Thursday 9 July 2015

Gori and the Stalin Museum. Michael Noyce

Gori is a Georgian city about 75 km north west of Tbilisi and not too far from the disputed border areas of South Ossetia and Abkhazia, both occupied by the Russians. Although it has quite an ancient history it is better known in recent times as a city captured by Russia during the 200B war, and as the birthplace of Joseph Stalin and the location of the Stalin Museum. It's hard to believe that during the 2008 war the Russians actually advanced to within 25 km of Tbilisi. A number of towns in Georgia were bombed including Tbilisi airport.

John McCombe, Mike Leggo and I spent a fascinating few hours driving to Gori and looking through the Stalin Museum. The first thing you see when walking into the Museum grounds is a big green train carriage which was Stalin's personal carriage on his trips to the Yalta and Tehran conferences during WW11. We walked through the carriage and could see Stalin's bathroom, bedroom, study and conference room. Before you actually enter the actual Museum, under a large roof like structure is the small wood and mud brick house where Stalin was born in 1878.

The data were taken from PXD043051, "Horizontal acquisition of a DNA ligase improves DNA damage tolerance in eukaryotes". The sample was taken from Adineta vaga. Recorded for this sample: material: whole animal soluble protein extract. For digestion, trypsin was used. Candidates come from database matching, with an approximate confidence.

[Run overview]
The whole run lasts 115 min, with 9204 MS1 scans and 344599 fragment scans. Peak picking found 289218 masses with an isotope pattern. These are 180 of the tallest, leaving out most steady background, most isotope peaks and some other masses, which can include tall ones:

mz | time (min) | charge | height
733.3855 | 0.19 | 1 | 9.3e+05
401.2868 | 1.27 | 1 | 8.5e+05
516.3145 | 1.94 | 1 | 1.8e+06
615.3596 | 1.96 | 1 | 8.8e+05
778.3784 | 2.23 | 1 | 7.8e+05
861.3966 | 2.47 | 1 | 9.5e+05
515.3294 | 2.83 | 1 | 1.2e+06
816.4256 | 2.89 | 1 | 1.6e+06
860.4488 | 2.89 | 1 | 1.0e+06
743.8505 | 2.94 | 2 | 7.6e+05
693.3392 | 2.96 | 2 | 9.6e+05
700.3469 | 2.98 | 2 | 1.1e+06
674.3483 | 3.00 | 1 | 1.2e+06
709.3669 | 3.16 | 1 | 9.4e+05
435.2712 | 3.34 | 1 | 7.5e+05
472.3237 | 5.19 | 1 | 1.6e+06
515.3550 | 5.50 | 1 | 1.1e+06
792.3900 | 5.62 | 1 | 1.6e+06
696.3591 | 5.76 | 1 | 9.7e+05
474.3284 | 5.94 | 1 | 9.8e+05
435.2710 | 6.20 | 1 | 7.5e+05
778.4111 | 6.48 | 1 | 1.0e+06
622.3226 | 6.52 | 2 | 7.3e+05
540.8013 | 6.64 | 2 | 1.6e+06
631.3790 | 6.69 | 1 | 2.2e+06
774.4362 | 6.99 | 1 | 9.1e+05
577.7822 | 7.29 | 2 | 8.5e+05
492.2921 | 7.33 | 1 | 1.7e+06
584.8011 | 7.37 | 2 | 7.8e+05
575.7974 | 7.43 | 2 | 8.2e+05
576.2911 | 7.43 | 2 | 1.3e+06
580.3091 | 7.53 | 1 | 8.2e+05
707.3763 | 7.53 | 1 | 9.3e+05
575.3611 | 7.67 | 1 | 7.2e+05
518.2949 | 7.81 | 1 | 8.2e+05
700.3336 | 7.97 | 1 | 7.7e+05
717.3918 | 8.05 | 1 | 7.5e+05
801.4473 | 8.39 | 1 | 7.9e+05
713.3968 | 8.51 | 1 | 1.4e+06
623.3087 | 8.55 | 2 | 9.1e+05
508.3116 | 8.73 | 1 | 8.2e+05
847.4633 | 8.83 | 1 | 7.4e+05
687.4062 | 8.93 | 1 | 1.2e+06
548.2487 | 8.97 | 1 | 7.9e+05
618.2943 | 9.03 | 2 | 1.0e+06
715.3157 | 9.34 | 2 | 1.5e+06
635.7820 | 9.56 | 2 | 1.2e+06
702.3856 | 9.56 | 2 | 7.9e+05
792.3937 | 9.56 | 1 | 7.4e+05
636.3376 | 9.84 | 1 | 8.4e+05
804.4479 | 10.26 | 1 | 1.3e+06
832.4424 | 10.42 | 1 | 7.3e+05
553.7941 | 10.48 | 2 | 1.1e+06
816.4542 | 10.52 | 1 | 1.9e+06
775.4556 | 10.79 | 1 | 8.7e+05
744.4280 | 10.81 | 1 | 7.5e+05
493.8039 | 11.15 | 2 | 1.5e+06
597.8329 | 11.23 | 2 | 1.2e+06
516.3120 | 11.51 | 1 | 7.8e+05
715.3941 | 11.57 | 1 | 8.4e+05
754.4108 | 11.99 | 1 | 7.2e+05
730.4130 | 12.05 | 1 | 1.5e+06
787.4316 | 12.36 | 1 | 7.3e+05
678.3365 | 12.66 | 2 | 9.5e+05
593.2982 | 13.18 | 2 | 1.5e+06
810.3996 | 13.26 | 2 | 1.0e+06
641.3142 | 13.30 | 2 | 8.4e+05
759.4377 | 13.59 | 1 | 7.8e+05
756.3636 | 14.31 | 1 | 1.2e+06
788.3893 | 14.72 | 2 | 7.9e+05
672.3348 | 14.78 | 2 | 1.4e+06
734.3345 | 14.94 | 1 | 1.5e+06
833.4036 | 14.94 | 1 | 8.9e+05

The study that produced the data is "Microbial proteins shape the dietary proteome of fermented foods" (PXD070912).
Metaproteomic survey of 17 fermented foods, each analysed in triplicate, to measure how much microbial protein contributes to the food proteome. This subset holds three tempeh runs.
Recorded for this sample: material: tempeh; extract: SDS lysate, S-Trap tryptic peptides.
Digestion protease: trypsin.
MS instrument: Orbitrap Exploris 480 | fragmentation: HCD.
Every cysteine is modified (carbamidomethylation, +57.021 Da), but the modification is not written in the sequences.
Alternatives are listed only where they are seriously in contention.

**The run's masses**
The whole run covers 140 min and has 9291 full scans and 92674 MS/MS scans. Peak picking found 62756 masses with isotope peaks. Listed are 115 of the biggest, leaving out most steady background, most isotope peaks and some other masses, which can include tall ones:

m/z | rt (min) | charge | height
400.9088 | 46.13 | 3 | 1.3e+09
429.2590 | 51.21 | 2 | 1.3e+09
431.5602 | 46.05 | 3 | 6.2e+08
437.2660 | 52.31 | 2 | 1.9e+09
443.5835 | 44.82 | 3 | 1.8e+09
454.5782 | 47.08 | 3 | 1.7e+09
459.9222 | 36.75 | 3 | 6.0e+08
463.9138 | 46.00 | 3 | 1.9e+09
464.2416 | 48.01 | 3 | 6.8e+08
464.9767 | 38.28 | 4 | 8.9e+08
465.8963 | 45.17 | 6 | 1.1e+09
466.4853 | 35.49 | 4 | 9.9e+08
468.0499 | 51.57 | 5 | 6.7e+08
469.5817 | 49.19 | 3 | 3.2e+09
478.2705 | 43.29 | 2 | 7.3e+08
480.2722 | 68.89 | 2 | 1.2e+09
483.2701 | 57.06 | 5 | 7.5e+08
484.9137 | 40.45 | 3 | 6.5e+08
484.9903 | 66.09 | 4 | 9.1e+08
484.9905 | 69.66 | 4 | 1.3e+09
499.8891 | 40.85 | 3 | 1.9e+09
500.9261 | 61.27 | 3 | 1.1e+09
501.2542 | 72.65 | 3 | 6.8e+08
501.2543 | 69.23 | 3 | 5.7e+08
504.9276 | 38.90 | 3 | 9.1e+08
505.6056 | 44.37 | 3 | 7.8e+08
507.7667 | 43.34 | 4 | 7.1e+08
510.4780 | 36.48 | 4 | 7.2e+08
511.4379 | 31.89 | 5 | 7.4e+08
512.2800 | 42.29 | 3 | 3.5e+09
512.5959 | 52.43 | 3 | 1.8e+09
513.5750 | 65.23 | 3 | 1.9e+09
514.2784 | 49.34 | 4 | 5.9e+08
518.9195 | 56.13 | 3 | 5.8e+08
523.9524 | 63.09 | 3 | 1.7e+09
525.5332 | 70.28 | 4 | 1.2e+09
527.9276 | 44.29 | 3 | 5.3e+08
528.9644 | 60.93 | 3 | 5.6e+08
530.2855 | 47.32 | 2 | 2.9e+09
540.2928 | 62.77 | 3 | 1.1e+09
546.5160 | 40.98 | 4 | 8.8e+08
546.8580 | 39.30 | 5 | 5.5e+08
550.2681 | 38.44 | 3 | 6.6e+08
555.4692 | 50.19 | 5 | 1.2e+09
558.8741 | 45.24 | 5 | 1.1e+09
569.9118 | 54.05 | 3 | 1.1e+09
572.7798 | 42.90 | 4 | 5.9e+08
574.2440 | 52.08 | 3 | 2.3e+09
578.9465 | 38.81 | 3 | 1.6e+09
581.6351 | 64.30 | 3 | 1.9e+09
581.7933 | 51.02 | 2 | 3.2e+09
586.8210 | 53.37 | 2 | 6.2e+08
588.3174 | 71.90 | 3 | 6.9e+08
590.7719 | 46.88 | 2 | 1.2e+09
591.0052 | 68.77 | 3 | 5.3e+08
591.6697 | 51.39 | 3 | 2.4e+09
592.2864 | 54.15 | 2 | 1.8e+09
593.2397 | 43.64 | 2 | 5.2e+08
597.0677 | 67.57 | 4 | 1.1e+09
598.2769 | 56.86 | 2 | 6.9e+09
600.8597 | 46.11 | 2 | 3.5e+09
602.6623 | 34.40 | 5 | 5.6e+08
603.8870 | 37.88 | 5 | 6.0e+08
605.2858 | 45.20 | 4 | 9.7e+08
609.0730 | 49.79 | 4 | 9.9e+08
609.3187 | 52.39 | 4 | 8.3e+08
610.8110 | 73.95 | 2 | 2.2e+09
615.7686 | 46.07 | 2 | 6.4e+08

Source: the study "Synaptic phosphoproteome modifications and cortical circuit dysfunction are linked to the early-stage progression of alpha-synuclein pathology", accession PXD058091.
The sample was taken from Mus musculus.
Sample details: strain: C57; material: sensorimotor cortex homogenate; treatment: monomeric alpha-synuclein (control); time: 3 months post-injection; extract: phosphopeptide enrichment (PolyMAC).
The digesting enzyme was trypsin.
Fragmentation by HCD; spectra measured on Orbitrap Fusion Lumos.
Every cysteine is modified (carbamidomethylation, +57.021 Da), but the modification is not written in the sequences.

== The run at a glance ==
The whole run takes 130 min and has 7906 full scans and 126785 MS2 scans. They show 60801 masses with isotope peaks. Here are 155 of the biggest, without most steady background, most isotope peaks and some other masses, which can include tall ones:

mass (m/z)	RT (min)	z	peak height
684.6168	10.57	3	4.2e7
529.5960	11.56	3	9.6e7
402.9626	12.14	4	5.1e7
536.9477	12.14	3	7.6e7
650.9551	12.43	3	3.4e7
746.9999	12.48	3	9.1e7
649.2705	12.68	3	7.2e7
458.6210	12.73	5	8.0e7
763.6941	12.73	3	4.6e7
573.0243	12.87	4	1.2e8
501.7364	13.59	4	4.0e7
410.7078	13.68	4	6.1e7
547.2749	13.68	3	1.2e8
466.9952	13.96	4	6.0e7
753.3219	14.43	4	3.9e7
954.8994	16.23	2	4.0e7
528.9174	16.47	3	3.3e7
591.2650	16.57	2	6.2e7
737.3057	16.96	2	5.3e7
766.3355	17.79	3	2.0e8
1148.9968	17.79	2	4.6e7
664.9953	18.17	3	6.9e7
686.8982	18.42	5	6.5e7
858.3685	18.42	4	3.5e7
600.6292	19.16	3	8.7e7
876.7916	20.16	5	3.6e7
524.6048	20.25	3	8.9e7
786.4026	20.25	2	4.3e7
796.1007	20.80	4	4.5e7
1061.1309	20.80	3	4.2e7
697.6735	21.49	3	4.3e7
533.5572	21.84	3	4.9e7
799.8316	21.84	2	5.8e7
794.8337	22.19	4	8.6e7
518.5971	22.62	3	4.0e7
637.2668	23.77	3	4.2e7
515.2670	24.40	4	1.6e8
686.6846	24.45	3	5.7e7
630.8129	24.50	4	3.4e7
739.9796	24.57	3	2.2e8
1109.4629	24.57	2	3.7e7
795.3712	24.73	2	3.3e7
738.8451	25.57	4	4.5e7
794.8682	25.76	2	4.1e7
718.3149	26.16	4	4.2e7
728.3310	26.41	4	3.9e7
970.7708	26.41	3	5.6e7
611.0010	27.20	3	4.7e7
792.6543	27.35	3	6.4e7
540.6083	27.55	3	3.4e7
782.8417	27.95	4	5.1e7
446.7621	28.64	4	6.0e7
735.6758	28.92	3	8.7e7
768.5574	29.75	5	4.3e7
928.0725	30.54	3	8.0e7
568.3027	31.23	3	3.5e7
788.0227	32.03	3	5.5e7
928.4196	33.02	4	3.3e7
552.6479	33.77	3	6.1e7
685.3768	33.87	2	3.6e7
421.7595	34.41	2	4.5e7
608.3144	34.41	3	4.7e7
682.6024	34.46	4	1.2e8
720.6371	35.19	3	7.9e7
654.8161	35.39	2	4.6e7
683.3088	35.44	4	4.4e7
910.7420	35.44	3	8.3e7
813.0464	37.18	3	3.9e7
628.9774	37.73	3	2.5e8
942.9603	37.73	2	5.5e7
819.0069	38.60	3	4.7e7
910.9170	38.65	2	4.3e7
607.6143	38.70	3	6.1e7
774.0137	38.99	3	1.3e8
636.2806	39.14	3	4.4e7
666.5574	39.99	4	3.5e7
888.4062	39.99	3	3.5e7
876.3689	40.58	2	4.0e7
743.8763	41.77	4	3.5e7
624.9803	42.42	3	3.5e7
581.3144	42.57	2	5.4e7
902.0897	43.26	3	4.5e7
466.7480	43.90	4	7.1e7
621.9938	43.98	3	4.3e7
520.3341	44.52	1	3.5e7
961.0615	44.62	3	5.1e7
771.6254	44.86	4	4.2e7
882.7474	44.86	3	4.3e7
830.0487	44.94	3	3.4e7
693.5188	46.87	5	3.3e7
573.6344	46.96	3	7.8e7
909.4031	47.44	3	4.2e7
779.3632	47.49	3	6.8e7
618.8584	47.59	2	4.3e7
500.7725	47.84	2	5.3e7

Given the impact of Stalin and Russia in the last 100 years it was fascinating to go through the Museum that was built in 1957. It's not just a museum about Stalin and whilst there is more focus on him, it basically takes you through the history of the socialist movement.

There were quite a lot of people going through the Museum and we joined an English speaking tour. There is undoubtedly much interest in Stalin, as well there should be given his impact on the world. As Churchill reportedly said, Stalin took Russia from the plough to nuclear power.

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